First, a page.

Harry Belafonte

Though born in the US, Harry Belafonte has always identified strongly with his Jamaican heritage. The son of Melvine (nee Love) – a housekeeper (of Jamaican descent) – and Harold George Belafonte, Sr., a native of Martinique who worked as chef in the Royal Navy, he lived for a time with his grandmother in Jamaica. On his return to New York City, He was dubbed the "King of Calypso" for popularizing the Caribbean musical style with an international audience in the 1950s. Belafonte is perhaps best known for singing “The Song of the Banana Man”, with its unforgettable lyric "Day-O!."

Belafonte started his career in music as a club singer in New York to pay for his acting classes. At first he was a pop singer, but later he developed a keen interest in folk music, learning material through the U.S. Library of Congress’  American folk songs archives. His first widely-released single, “Matilda”, went on to become his "signature" song with audience participation in virtually all his live performances. His breakthrough album, Calypso (1956) became the first LP ever to sell over 1 million copies. His other smash hit was "Jump in the Line”

Throughout his career he has been an advocate for civil rights  and humanitarian causes.


Louise “Miss Lou” Bennett

Born September 7, 1919. Poet, linguist, storyteller, broadcaster and cultural activist, Louise “Miss Lou” Bennett remains a household name in Jamaica, a "Living Legend". She was  educated at Ebenezer and Calabar Elementary Schools, St. Simon’s College, Excelsior College, Friends College (Highgate). 
Her first dialect poem was written when she was fourteen years old. A British Council Scholarship took her to London’s Royal Academy of Dramatic Art where she studied in the late 1940’s. On her return to Jamaica she taught drama to youth and adult groups both in social welfare agencies and for the University of the West Indies Extra Mural Department.
She remains Jamaica's greatest comedienne, the "only poet who has really hit the truth about her society through its own language. Through her poems in Jamaican patois, she raised the dialect of the Jamaican folk to an art level which is acceptable to and appreciated across all barriers. She also endeared herself to generations as the host of the children’s variety TV show “Ring Ding”.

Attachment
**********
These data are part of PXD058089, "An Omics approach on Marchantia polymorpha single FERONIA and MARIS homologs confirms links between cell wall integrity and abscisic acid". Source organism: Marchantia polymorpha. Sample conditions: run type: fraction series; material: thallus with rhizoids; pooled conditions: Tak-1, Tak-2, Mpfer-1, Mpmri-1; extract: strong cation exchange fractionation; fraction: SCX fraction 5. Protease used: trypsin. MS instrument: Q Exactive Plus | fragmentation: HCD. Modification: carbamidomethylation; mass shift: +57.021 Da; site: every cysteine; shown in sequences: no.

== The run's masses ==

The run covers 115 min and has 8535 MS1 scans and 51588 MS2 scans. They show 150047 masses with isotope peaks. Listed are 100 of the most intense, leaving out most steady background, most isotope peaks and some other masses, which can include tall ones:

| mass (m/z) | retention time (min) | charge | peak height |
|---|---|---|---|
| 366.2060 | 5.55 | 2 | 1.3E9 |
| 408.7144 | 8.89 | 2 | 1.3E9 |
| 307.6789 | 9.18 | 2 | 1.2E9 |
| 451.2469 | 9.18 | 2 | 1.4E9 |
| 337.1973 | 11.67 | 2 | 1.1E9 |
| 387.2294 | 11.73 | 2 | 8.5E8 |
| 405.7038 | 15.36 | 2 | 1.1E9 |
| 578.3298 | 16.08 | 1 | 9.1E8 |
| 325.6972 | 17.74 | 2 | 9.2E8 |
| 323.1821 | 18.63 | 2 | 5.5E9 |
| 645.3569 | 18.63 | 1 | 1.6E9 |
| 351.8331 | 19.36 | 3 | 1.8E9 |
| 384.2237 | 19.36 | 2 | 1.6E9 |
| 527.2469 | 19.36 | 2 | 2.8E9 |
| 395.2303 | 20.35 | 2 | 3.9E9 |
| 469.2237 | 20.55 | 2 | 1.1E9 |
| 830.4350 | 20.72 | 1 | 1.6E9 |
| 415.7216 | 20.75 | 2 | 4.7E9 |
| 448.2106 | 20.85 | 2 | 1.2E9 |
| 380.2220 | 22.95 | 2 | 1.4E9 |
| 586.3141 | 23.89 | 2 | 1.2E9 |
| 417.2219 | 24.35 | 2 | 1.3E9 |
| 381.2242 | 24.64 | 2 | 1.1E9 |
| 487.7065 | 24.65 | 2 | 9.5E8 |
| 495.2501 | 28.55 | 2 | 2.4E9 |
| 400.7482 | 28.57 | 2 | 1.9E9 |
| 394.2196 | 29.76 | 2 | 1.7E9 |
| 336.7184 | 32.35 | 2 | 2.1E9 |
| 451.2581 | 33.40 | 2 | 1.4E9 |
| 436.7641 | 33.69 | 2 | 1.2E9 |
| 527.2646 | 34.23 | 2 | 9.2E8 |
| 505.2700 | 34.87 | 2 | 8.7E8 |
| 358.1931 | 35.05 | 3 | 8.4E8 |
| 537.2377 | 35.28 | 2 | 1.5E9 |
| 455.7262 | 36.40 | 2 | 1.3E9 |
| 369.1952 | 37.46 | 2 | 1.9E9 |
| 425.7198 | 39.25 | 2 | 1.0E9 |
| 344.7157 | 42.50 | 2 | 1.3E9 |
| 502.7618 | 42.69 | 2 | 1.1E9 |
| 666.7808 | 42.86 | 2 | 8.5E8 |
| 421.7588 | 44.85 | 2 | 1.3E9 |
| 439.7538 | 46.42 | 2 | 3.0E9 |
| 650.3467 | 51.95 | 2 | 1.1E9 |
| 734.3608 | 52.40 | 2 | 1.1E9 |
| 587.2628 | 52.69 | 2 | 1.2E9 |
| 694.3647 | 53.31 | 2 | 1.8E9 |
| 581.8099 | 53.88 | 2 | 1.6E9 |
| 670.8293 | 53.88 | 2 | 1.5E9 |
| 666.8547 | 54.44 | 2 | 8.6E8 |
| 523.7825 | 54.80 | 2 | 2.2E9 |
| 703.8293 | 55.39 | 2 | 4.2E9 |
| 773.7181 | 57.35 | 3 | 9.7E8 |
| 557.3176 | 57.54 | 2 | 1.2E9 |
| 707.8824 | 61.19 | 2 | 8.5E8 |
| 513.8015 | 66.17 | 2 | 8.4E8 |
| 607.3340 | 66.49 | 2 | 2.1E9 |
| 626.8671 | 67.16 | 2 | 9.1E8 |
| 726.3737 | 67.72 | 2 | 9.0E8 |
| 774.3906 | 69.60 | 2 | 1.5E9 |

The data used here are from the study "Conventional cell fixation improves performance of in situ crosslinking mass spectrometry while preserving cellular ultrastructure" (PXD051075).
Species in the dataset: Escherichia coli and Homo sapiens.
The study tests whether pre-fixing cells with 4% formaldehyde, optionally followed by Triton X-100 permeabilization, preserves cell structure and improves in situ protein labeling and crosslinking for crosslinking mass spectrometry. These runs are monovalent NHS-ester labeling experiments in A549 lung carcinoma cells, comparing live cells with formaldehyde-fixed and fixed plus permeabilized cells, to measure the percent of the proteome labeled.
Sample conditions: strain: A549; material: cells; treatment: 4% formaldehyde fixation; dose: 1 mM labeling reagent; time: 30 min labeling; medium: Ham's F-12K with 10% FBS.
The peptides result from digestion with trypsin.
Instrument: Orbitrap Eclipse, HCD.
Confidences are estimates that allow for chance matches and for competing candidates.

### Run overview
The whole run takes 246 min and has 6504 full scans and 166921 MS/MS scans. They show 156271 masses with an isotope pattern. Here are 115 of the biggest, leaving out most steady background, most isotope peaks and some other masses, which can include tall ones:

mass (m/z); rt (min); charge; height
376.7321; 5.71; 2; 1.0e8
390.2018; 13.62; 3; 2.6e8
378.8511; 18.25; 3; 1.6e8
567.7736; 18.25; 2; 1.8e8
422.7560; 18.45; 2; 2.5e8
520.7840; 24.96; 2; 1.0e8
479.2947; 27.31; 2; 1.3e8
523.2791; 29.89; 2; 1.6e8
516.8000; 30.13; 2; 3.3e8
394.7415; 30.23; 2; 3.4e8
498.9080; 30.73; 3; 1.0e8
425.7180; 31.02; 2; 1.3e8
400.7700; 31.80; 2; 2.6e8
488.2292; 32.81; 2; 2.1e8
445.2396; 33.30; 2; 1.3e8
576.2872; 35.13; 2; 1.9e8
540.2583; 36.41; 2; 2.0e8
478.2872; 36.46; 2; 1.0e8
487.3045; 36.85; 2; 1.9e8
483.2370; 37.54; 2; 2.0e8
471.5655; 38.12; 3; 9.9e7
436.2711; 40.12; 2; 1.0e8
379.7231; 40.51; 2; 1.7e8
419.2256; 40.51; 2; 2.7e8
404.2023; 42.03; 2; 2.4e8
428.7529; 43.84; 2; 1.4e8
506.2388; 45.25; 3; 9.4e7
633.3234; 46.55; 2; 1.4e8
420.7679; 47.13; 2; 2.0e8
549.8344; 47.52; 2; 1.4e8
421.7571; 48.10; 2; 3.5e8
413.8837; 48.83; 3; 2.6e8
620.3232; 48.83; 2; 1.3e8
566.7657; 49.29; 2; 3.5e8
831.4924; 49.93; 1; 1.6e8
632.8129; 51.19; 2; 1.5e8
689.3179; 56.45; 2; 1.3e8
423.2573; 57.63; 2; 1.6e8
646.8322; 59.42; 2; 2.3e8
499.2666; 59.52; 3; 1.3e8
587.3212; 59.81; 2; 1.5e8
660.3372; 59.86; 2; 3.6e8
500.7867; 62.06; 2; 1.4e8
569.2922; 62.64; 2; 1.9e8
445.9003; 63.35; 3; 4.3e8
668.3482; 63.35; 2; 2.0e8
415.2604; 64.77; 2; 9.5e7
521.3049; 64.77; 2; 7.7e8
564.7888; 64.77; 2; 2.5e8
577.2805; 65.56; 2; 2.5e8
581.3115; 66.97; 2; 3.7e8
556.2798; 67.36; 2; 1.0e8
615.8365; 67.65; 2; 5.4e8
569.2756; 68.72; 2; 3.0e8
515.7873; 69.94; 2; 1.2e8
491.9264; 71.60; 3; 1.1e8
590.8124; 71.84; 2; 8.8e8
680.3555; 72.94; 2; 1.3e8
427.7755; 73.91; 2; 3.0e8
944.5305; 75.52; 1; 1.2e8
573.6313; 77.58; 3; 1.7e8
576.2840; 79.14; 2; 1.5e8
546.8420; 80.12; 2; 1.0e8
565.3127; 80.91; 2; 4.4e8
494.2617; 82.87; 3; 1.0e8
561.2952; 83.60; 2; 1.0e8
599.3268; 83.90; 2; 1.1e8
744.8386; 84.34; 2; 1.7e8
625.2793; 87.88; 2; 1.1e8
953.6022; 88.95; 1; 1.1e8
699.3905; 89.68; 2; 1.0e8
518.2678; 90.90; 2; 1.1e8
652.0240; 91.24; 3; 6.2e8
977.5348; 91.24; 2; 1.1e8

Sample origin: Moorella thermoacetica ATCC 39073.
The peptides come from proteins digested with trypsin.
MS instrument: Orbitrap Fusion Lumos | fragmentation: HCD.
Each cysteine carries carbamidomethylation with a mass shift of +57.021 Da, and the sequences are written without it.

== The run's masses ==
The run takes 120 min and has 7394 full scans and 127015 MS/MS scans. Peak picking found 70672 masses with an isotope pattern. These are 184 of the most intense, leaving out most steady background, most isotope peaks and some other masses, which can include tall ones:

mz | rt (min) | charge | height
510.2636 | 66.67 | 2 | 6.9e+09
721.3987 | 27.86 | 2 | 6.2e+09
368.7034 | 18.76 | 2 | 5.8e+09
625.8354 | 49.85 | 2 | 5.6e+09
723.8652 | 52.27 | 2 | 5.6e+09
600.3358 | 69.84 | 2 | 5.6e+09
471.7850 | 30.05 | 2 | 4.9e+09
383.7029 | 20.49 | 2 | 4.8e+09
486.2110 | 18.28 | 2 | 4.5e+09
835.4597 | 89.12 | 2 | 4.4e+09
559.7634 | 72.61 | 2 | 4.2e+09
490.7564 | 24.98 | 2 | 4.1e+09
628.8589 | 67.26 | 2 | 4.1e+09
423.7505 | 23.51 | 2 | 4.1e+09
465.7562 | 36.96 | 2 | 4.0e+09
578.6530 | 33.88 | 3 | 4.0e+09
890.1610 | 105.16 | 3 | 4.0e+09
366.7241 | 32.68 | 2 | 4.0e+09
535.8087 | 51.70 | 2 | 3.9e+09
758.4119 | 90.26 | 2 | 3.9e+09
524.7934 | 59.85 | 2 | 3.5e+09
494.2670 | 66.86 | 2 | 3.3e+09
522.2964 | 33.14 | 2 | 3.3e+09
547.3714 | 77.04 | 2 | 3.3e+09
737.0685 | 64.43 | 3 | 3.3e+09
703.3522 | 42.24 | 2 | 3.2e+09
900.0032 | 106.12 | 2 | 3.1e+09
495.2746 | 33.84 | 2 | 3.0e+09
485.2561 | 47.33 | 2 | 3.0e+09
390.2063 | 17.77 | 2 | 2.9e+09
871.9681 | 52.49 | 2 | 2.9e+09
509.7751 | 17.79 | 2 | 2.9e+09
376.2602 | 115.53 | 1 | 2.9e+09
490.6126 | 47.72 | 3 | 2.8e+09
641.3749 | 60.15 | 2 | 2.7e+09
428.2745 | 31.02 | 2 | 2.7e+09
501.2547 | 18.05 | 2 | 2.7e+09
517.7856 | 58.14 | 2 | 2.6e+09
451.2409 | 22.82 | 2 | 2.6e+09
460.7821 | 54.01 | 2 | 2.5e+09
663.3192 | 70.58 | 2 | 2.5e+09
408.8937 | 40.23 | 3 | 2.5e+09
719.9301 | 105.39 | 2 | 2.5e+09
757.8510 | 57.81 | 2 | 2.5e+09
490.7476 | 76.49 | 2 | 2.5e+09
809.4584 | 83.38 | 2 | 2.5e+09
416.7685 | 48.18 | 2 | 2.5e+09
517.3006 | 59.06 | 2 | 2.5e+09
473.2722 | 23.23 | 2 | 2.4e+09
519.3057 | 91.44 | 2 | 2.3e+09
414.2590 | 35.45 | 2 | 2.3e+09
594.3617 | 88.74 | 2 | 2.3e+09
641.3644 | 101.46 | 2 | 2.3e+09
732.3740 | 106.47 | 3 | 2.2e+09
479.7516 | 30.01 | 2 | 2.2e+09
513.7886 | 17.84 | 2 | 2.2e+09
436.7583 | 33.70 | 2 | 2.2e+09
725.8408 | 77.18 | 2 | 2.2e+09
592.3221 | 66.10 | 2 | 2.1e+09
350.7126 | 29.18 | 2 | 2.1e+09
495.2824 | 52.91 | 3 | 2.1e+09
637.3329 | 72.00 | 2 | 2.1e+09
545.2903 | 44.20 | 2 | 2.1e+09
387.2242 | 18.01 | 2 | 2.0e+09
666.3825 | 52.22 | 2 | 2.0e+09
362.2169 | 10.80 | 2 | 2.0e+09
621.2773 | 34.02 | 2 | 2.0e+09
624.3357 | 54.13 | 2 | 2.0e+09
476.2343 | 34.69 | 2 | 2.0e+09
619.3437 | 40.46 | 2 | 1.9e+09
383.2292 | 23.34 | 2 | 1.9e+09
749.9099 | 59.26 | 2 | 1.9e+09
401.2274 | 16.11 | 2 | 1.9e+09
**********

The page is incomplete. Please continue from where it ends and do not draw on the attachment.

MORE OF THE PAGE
Her many awards and accolades include the M.B.E., the Norman Manley Award for Excellence (in the field of Arts), the Order of Jamaica (1974) the Institute of Jamaica's Musgrave Silver and Gold Medals for distinguished eminence in the field of Arts and Culture, and in 1983 the Honorary Degree of Doctor of Letters from the University of the West Indies.
In 1998, she received the Honorary Degree of Doctor of Letters from York University, Toronto, Canada. The Jamaica Government also appointed her Cultural Ambassador at Large for Jamaica, and awarded her the Order of Merit.


Usain Bolt

His name and image are known everywhere, even in a country like the U.S. where the public is notably cool towards track athletes. His triple gold medal, triple record-breaking performance at the Beijing Olympics in 2008 was already the stuff of legend when in the following year, he went even  further, smashing his 100m and 200m records. He breathed new life into athletic gear maker Puma, and his “To Di World” mock-archer stance is still being imitated by millions daily. Usain Bolt is the most gifted, the most engaging, the most unusual track star the world has yet seen , and his growing legion of fans anxiously await what new superhuman feats he will accomplish next. 


Marcus Garvey

The greatest Pan-African leader the world has yet known was born in St Ann on August 17, 1887. After travelling extensive through the Caribbean and Central America, Garvey arrived in the United States in 1916, and there built the global Pan-African movement, the Universal Negro Improvent Association (UNIA), said  to number as many as four million members at its peak. He also started the Black Star Line (merchant ships), the Factories Corporation and the Negro World publication in his quest to bring economic, social and ultimately political empowerment to people of African descent the world over.


Myrna Hague

Widely acknowledged as “Jamaica’s First Lady of Jazz” Myrna Hague's career began in the mid-1960s. She performed at jazz venues in London and recorded for Studio One, notably the Melody Life album, which included some of her most popular singles, including the title track, "How Could I Live", and "First Cut Is The Deepest".

Hague is a board member of the Jamaica Cultural Development Commisiion (JCDC), and a former tutor at the Jamaica School of Music. Hague co-founded the Jamaica Ocho Rios Jazz Festival with her husband, jazz musician, the late Sonny Bradshaw.

 She won the Caribbean Broadcasting Union (CBU) Song Festival in 1990, and has won the Jamaica Music Industry Award for jazz several times as well as the Jamaica Federation of Musicians Award and Special Merit Award in 1993.

In 2004, Hague was diagnosed with breast cancer, but after a long course of treatment, she overcame the disease and made a full recovery.

She has toured the world, whether with the Jamaica Big Band, the UK-based Jazz Jamaica All-Stars and as part of Women In Jazz.




Beres Hammond